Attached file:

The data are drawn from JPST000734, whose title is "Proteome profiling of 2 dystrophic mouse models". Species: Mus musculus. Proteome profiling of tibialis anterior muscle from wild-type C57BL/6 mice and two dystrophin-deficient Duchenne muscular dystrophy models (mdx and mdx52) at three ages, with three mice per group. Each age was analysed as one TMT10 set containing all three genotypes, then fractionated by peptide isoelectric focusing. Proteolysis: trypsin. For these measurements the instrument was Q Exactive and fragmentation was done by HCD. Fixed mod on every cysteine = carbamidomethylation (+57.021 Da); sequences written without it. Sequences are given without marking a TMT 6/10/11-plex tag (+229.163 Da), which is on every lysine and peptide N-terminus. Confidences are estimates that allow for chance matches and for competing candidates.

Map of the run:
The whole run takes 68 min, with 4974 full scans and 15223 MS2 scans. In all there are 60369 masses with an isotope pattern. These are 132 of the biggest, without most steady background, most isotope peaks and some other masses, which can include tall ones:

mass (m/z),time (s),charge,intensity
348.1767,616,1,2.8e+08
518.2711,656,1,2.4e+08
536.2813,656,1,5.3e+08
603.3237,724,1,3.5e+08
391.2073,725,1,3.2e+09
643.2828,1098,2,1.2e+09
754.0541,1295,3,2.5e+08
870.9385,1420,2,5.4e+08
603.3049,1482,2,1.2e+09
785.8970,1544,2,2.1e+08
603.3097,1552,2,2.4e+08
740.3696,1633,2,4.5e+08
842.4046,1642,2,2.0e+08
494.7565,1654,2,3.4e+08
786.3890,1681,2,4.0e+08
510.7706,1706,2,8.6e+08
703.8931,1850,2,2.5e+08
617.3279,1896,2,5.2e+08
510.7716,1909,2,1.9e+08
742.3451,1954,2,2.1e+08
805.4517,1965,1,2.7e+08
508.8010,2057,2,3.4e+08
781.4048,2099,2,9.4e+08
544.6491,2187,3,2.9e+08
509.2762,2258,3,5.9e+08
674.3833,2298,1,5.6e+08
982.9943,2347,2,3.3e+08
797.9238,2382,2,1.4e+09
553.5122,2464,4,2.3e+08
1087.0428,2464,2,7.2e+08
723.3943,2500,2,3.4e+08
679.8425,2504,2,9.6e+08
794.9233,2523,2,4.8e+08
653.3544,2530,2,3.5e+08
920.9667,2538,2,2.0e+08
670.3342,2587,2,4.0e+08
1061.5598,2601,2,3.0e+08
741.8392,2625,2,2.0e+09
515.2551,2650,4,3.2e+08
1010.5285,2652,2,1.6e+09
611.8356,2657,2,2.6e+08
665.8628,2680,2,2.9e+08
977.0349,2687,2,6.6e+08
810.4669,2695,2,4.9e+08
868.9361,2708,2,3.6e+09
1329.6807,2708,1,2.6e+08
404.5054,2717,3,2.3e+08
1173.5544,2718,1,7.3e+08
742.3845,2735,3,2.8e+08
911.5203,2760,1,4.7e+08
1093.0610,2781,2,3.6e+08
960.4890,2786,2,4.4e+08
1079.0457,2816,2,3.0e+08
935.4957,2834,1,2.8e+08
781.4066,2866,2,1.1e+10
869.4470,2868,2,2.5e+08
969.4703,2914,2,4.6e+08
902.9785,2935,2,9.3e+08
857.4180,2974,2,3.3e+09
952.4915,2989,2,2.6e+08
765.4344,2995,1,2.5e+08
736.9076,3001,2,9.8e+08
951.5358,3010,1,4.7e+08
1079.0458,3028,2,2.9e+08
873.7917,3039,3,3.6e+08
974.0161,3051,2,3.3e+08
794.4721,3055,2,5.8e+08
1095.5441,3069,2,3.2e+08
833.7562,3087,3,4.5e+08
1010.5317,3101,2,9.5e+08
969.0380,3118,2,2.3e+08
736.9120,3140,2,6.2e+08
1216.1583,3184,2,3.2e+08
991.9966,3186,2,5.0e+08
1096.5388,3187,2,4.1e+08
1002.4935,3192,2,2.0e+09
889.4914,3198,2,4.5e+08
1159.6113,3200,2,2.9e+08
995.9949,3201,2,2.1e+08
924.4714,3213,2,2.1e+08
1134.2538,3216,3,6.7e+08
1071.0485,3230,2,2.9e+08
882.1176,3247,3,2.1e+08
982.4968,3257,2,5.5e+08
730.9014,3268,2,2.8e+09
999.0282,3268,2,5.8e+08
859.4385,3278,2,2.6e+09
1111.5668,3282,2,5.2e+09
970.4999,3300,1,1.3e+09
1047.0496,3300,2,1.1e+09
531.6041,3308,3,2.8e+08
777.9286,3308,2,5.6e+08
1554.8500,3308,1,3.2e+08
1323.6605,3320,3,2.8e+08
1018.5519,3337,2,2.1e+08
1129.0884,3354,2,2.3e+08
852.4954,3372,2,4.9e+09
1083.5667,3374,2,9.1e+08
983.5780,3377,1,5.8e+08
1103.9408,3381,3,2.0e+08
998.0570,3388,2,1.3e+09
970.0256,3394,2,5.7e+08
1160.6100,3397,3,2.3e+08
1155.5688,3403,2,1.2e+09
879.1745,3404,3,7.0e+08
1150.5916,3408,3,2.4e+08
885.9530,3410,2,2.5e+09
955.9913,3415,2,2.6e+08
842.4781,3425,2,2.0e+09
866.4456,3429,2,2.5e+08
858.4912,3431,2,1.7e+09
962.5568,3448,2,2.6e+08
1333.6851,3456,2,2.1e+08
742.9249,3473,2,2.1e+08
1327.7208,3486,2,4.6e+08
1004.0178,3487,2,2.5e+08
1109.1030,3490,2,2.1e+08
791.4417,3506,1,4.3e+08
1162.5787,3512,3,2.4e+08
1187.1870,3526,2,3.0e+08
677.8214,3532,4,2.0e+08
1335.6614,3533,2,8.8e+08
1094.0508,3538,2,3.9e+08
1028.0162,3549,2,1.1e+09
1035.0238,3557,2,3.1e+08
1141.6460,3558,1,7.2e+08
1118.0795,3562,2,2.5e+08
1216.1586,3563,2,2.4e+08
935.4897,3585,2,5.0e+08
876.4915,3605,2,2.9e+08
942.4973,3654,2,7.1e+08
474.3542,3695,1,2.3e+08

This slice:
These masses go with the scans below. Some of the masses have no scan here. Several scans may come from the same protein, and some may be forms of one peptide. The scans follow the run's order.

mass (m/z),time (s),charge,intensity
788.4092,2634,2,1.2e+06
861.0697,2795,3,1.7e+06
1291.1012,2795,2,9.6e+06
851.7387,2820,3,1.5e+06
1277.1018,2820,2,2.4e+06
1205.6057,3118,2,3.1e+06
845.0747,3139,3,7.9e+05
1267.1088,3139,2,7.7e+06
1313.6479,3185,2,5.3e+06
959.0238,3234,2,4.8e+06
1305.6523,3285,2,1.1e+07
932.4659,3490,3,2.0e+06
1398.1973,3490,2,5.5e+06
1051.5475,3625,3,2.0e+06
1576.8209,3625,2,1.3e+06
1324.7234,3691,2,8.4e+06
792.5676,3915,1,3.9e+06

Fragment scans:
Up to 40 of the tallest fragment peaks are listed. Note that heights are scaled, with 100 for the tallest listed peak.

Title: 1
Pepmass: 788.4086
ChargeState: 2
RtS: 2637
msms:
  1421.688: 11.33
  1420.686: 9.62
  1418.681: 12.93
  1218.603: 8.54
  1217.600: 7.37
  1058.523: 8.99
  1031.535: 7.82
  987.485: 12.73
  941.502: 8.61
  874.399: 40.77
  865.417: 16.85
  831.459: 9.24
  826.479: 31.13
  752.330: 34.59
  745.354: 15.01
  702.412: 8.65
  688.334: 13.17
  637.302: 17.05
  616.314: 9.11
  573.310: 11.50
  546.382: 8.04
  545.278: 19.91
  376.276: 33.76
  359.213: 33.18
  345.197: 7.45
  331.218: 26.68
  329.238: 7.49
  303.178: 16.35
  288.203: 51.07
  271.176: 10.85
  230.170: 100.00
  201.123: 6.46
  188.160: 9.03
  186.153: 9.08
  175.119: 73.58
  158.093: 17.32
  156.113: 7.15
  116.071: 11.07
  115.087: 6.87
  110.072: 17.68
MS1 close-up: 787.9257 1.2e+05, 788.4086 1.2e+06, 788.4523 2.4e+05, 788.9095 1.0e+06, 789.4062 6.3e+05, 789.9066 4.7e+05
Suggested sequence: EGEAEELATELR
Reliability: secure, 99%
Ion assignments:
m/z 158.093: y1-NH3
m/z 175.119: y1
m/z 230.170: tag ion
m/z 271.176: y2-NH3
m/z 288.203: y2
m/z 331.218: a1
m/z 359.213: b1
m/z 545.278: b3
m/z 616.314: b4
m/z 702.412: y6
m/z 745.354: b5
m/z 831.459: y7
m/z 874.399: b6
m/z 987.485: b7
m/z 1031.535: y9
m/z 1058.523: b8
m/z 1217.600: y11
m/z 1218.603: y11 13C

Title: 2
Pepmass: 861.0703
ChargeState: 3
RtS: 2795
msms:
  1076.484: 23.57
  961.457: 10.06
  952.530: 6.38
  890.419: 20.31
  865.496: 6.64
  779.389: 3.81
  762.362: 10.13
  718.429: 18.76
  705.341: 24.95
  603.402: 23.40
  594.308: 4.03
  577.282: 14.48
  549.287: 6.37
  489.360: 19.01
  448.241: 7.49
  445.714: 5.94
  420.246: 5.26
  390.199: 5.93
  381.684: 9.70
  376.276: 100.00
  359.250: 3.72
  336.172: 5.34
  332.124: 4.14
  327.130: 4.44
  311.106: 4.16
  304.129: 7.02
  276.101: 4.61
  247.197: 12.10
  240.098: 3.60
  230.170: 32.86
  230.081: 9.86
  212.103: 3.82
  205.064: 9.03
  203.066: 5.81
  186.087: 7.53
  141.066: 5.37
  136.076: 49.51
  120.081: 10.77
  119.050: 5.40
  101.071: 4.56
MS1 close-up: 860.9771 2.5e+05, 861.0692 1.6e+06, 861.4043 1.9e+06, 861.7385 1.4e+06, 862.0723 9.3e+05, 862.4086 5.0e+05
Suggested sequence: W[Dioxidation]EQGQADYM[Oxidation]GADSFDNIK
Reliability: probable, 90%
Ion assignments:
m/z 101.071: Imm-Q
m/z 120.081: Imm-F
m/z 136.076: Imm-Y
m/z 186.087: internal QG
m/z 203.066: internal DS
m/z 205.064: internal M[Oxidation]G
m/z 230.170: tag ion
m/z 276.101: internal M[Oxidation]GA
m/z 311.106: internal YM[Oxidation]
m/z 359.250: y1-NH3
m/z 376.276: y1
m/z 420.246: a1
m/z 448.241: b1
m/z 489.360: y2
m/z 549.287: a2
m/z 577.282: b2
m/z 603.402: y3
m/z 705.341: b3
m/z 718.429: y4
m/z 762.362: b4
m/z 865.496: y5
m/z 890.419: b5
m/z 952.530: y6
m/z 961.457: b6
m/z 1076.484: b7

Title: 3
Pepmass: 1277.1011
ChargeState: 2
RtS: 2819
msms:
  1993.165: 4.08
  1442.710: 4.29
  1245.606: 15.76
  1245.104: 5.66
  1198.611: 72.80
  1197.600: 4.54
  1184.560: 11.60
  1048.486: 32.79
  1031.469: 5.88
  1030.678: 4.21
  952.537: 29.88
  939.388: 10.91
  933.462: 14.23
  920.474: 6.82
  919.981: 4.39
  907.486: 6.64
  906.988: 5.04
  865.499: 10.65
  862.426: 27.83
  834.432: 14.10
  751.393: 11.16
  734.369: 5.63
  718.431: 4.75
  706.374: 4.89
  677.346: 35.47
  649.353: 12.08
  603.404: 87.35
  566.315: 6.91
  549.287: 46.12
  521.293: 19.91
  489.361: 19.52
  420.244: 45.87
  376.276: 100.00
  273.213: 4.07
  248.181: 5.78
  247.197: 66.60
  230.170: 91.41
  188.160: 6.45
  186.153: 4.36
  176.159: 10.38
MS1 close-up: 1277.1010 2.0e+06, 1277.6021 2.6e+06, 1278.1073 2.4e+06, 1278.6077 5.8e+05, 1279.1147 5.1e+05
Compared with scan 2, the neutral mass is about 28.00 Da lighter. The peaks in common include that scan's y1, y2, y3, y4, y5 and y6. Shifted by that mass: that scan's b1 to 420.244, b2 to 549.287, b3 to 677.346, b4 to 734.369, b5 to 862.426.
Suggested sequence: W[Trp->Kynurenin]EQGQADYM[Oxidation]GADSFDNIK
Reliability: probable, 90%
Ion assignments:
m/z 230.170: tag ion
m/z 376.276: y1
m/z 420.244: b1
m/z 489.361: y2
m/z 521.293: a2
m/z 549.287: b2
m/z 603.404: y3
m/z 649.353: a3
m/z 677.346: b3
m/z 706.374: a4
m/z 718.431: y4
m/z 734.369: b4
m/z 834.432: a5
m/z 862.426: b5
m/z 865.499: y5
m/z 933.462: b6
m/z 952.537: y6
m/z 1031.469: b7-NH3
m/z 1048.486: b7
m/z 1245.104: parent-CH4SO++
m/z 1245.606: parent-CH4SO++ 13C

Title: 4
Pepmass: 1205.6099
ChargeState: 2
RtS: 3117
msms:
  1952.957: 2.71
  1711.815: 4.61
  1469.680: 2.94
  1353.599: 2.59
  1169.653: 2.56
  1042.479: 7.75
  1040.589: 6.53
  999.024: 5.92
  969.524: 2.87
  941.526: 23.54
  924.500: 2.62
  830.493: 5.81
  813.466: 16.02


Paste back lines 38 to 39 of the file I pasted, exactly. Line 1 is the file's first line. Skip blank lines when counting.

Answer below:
653.3544,2530,2,3.5e+08
920.9667,2538,2,2.0e+08